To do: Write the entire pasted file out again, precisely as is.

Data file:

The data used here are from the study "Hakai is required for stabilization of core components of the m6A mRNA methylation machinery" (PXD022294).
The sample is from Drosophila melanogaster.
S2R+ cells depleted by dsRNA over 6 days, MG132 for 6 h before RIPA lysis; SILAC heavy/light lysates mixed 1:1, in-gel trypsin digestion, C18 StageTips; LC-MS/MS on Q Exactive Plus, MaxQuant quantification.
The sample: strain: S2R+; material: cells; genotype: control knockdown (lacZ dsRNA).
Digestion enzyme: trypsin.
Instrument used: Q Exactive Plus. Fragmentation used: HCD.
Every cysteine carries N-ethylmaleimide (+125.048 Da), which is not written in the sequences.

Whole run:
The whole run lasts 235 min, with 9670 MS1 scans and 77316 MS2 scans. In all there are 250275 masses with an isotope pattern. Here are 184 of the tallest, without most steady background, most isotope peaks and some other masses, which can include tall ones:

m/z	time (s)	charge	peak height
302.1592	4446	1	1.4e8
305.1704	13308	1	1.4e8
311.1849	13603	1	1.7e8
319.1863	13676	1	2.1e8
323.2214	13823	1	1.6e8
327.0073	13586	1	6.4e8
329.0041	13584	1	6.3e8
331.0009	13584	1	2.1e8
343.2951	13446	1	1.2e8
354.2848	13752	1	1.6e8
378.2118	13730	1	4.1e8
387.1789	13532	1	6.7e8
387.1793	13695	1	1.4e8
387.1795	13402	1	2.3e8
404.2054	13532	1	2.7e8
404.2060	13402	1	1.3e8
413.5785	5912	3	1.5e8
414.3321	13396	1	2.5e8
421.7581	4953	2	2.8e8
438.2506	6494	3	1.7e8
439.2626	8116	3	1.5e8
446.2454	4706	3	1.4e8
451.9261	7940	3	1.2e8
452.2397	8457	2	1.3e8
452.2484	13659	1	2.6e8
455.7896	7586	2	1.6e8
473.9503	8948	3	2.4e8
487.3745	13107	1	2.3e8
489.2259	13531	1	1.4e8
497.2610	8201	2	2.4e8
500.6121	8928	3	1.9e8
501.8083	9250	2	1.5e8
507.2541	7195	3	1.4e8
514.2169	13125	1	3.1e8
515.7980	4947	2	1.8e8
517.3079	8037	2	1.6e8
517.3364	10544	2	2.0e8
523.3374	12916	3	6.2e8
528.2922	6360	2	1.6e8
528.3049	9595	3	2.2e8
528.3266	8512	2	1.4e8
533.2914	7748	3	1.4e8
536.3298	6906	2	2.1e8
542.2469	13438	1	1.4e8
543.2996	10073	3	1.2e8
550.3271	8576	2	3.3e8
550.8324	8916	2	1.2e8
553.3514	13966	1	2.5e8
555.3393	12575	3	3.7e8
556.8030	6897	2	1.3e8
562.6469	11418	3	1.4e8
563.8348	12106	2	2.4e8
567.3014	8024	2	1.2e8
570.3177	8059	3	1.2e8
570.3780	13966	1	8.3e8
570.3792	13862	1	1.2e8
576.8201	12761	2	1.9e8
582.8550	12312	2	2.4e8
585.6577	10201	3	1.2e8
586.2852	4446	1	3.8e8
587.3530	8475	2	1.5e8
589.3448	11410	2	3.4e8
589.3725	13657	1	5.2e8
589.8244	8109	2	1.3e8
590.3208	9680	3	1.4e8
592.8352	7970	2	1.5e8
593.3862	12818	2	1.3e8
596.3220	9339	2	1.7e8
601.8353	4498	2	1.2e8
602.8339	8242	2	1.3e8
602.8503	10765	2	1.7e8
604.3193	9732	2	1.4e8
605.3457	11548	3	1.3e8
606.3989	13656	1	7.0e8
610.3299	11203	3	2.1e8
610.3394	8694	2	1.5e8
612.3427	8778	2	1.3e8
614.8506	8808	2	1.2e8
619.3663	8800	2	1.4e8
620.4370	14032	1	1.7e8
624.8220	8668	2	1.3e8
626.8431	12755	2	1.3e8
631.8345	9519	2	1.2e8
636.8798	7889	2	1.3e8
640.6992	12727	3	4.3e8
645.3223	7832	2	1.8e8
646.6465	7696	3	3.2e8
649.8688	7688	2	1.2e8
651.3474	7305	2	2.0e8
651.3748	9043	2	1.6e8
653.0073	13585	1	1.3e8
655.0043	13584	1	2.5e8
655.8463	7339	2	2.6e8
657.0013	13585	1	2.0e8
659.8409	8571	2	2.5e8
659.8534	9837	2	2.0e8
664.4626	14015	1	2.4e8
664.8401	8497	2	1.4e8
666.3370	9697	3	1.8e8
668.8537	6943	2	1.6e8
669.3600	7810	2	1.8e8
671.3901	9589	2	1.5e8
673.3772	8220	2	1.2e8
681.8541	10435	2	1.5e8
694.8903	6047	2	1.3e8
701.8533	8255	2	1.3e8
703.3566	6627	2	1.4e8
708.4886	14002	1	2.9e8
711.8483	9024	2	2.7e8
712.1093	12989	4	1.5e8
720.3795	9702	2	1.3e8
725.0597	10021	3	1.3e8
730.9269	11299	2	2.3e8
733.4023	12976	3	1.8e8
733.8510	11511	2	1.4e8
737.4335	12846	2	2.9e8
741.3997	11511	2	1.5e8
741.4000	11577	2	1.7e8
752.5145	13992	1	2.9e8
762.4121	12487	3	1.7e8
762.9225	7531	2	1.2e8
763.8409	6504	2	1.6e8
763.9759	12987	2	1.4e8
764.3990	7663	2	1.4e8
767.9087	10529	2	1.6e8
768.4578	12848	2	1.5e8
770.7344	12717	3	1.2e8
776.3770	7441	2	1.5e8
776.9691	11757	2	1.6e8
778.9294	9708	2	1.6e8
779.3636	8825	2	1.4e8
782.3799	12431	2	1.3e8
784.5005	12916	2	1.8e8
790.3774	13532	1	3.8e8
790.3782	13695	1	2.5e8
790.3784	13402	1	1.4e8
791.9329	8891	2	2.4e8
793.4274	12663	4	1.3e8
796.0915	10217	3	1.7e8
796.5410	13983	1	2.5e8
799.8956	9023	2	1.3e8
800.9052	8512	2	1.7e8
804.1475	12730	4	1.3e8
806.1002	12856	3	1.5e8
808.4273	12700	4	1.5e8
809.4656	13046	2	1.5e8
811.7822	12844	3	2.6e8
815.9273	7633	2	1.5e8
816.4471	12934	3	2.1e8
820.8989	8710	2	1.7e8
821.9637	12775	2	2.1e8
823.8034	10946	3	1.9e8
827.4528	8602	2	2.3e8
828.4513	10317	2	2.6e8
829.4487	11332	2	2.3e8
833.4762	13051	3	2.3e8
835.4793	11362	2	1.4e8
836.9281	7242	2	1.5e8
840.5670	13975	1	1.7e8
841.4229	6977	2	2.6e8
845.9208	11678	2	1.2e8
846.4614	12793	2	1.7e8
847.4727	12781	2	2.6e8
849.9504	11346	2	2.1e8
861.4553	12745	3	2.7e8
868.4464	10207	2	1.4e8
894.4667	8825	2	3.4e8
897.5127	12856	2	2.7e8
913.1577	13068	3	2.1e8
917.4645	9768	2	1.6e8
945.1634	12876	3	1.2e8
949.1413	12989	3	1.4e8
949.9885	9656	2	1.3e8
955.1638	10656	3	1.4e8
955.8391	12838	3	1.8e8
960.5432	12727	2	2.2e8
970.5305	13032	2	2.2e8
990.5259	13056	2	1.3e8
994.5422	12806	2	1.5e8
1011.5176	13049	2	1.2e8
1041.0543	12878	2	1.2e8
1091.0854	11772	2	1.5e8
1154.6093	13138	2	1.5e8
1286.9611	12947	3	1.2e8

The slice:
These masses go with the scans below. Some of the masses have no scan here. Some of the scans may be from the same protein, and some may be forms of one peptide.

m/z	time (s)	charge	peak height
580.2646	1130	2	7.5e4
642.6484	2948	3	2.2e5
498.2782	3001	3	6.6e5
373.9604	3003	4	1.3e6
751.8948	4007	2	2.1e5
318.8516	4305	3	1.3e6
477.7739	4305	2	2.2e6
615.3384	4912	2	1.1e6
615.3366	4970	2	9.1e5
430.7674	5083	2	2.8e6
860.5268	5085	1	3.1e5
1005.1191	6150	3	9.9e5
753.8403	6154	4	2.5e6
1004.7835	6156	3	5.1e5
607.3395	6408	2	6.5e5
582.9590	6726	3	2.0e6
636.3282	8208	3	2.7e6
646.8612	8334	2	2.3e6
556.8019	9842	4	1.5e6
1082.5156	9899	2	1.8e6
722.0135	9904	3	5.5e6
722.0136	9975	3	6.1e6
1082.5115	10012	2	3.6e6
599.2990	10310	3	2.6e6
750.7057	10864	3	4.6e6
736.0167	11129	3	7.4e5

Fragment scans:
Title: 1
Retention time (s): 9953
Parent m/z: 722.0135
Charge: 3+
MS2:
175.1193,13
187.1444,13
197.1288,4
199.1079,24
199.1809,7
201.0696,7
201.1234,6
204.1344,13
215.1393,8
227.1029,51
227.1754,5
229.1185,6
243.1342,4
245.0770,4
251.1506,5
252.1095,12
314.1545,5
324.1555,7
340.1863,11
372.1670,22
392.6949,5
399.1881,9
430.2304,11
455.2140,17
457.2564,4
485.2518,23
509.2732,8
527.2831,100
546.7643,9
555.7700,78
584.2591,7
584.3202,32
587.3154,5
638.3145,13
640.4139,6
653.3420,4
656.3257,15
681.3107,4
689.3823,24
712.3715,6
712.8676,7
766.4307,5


The data used here are from the study "Hakai is required for stabilization of core components of the m6A mRNA methylation machinery" (PXD022294).
The sample is from Drosophila melanogaster.
S2R+ cells depleted by dsRNA over 6 days, MG132 for 6 h before RIPA lysis; SILAC heavy/light lysates mixed 1:1, in-gel trypsin digestion, C18 StageTips; LC-MS/MS on Q Exactive Plus, MaxQuant quantification.
The sample: strain: S2R+; material: cells; genotype: control knockdown (lacZ dsRNA).
Digestion enzyme: trypsin.
Instrument used: Q Exactive Plus. Fragmentation used: HCD.
Every cysteine carries N-ethylmaleimide (+125.048 Da), which is not written in the sequences.

Whole run:
The whole run lasts 235 min, with 9670 MS1 scans and 77316 MS2 scans. In all there are 250275 masses with an isotope pattern. Here are 184 of the tallest, without most steady background, most isotope peaks and some other masses, which can include tall ones:

m/z	time (s)	charge	peak height
302.1592	4446	1	1.4e8
305.1704	13308	1	1.4e8
311.1849	13603	1	1.7e8
319.1863	13676	1	2.1e8
323.2214	13823	1	1.6e8
327.0073	13586	1	6.4e8
329.0041	13584	1	6.3e8
331.0009	13584	1	2.1e8
343.2951	13446	1	1.2e8
354.2848	13752	1	1.6e8
378.2118	13730	1	4.1e8
387.1789	13532	1	6.7e8
387.1793	13695	1	1.4e8
387.1795	13402	1	2.3e8
404.2054	13532	1	2.7e8
404.2060	13402	1	1.3e8
413.5785	5912	3	1.5e8
414.3321	13396	1	2.5e8
421.7581	4953	2	2.8e8
438.2506	6494	3	1.7e8
439.2626	8116	3	1.5e8
446.2454	4706	3	1.4e8
451.9261	7940	3	1.2e8
452.2397	8457	2	1.3e8
452.2484	13659	1	2.6e8
455.7896	7586	2	1.6e8
473.9503	8948	3	2.4e8
487.3745	13107	1	2.3e8
489.2259	13531	1	1.4e8
497.2610	8201	2	2.4e8
500.6121	8928	3	1.9e8
501.8083	9250	2	1.5e8
507.2541	7195	3	1.4e8
514.2169	13125	1	3.1e8
515.7980	4947	2	1.8e8
517.3079	8037	2	1.6e8
517.3364	10544	2	2.0e8
523.3374	12916	3	6.2e8
528.2922	6360	2	1.6e8
528.3049	9595	3	2.2e8
528.3266	8512	2	1.4e8
533.2914	7748	3	1.4e8
536.3298	6906	2	2.1e8
542.2469	13438	1	1.4e8
543.2996	10073	3	1.2e8
550.3271	8576	2	3.3e8
550.8324	8916	2	1.2e8
553.3514	13966	1	2.5e8
555.3393	12575	3	3.7e8
556.8030	6897	2	1.3e8
562.6469	11418	3	1.4e8
563.8348	12106	2	2.4e8
567.3014	8024	2	1.2e8
570.3177	8059	3	1.2e8
570.3780	13966	1	8.3e8
570.3792	13862	1	1.2e8
576.8201	12761	2	1.9e8
582.8550	12312	2	2.4e8
585.6577	10201	3	1.2e8
586.2852	4446	1	3.8e8
587.3530	8475	2	1.5e8
589.3448	11410	2	3.4e8
589.3725	13657	1	5.2e8
589.8244	8109	2	1.3e8
590.3208	9680	3	1.4e8
592.8352	7970	2	1.5e8
593.3862	12818	2	1.3e8
596.3220	9339	2	1.7e8
601.8353	4498	2	1.2e8
602.8339	8242	2	1.3e8
602.8503	10765	2	1.7e8
604.3193	9732	2	1.4e8
605.3457	11548	3	1.3e8
606.3989	13656	1	7.0e8
610.3299	11203	3	2.1e8
610.3394	8694	2	1.5e8
612.3427	8778	2	1.3e8
614.8506	8808	2	1.2e8
619.3663	8800	2	1.4e8
620.4370	14032	1	1.7e8
624.8220	8668	2	1.3e8
626.8431	12755	2	1.3e8
631.8345	9519	2	1.2e8
636.8798	7889	2	1.3e8
640.6992	12727	3	4.3e8
645.3223	7832	2	1.8e8
646.6465	7696	3	3.2e8
649.8688	7688	2	1.2e8
651.3474	7305	2	2.0e8
651.3748	9043	2	1.6e8
653.0073	13585	1	1.3e8
655.0043	13584	1	2.5e8
655.8463	7339	2	2.6e8
657.0013	13585	1	2.0e8
659.8409	8571	2	2.5e8
659.8534	9837	2	2.0e8
664.4626	14015	1	2.4e8
664.8401	8497	2	1.4e8
666.3370	9697	3	1.8e8
668.8537	6943	2	1.6e8
669.3600	7810	2	1.8e8
671.3901	9589	2	1.5e8
673.3772	8220	2	1.2e8
681.8541	10435	2	1.5e8
694.8903	6047	2	1.3e8
701.8533	8255	2	1.3e8
703.3566	6627	2	1.4e8
708.4886	14002	1	2.9e8
711.8483	9024	2	2.7e8
712.1093	12989	4	1.5e8
720.3795	9702	2	1.3e8
725.0597	10021	3	1.3e8
730.9269	11299	2	2.3e8
733.4023	12976	3	1.8e8
733.8510	11511	2	1.4e8
737.4335	12846	2	2.9e8
741.3997	11511	2	1.5e8
741.4000	11577	2	1.7e8
752.5145	13992	1	2.9e8
762.4121	12487	3	1.7e8
762.9225	7531	2	1.2e8
763.8409	6504	2	1.6e8
763.9759	12987	2	1.4e8
764.3990	7663	2	1.4e8
767.9087	10529	2	1.6e8
768.4578	12848	2	1.5e8
770.7344	12717	3	1.2e8
776.3770	7441	2	1.5e8
776.9691	11757	2	1.6e8
778.9294	9708	2	1.6e8
779.3636	8825	2	1.4e8
782.3799	12431	2	1.3e8
784.5005	12916	2	1.8e8
790.3774	13532	1	3.8e8
790.3782	13695	1	2.5e8
790.3784	13402	1	1.4e8
791.9329	8891	2	2.4e8
793.4274	12663	4	1.3e8
796.0915	10217	3	1.7e8
796.5410	13983	1	2.5e8
799.8956	9023	2	1.3e8
800.9052	8512	2	1.7e8
804.1475	12730	4	1.3e8
806.1002	12856	3	1.5e8
808.4273	12700	4	1.5e8
809.4656	13046	2	1.5e8
811.7822	12844	3	2.6e8
815.9273	7633	2	1.5e8
816.4471	12934	3	2.1e8
820.8989	8710	2	1.7e8
821.9637	12775	2	2.1e8
823.8034	10946	3	1.9e8
827.4528	8602	2	2.3e8
828.4513	10317	2	2.6e8
829.4487	11332	2	2.3e8
833.4762	13051	3	2.3e8
835.4793	11362	2	1.4e8
836.9281	7242	2	1.5e8
840.5670	13975	1	1.7e8
841.4229	6977	2	2.6e8
845.9208	11678	2	1.2e8
846.4614	12793	2	1.7e8
847.4727	12781	2	2.6e8
849.9504	11346	2	2.1e8
861.4553	12745	3	2.7e8
868.4464	10207	2	1.4e8
894.4667	8825	2	3.4e8
897.5127	12856	2	2.7e8
913.1577	13068	3	2.1e8
917.4645	9768	2	1.6e8
945.1634	12876	3	1.2e8
949.1413	12989	3	1.4e8
949.9885	9656	2	1.3e8
955.1638	10656	3	1.4e8
955.8391	12838	3	1.8e8
960.5432	12727	2	2.2e8
970.5305	13032	2	2.2e8
990.5259	13056	2	1.3e8
994.5422	12806	2	1.5e8
1011.5176	13049	2	1.2e8
1041.0543	12878	2	1.2e8
1091.0854	11772	2	1.5e8
1154.6093	13138	2	1.5e8
1286.9611	12947	3	1.2e8

The slice:
These masses go with the scans below. Some of the masses have no scan here. Some of the scans may be from the same protein, and some may be forms of one peptide.

m/z	time (s)	charge	peak height
580.2646	1130	2	7.5e4
642.6484	2948	3	2.2e5
498.2782	3001	3	6.6e5
373.9604	3003	4	1.3e6
751.8948	4007	2	2.1e5
318.8516	4305	3	1.3e6
477.7739	4305	2	2.2e6
615.3384	4912	2	1.1e6
615.3366	4970	2	9.1e5
430.7674	5083	2	2.8e6
860.5268	5085	1	3.1e5
1005.1191	6150	3	9.9e5
753.8403	6154	4	2.5e6
1004.7835	6156	3	5.1e5
607.3395	6408	2	6.5e5
582.9590	6726	3	2.0e6
636.3282	8208	3	2.7e6
646.8612	8334	2	2.3e6
556.8019	9842	4	1.5e6
1082.5156	9899	2	1.8e6
722.0135	9904	3	5.5e6
722.0136	9975	3	6.1e6
1082.5115	10012	2	3.6e6
599.2990	10310	3	2.6e6
750.7057	10864	3	4.6e6
736.0167	11129	3	7.4e5

Fragment scans:
Title: 1
Retention time (s): 9953
Parent m/z: 722.0135
Charge: 3+
MS2:
175.1193,13
187.1444,13
197.1288,4
199.1079,24
199.1809,7
201.0696,7
201.1234,6
204.1344,13
215.1393,8
227.1029,51
227.1754,5
229.1185,6
243.1342,4
245.0770,4
251.1506,5
252.1095,12
314.1545,5
324.1555,7
340.1863,11
372.1670,22
392.6949,5
399.1881,9
430.2304,11
455.2140,17
457.2564,4
485.2518,23
509.2732,8
527.2831,100
546.7643,9
555.7700,78
584.2591,7
584.3202,32
587.3154,5
638.3145,13
640.4139,6
653.3420,4
656.3257,15
681.3107,4
689.3823,24
712.3715,6
712.8676,7
766.4307,5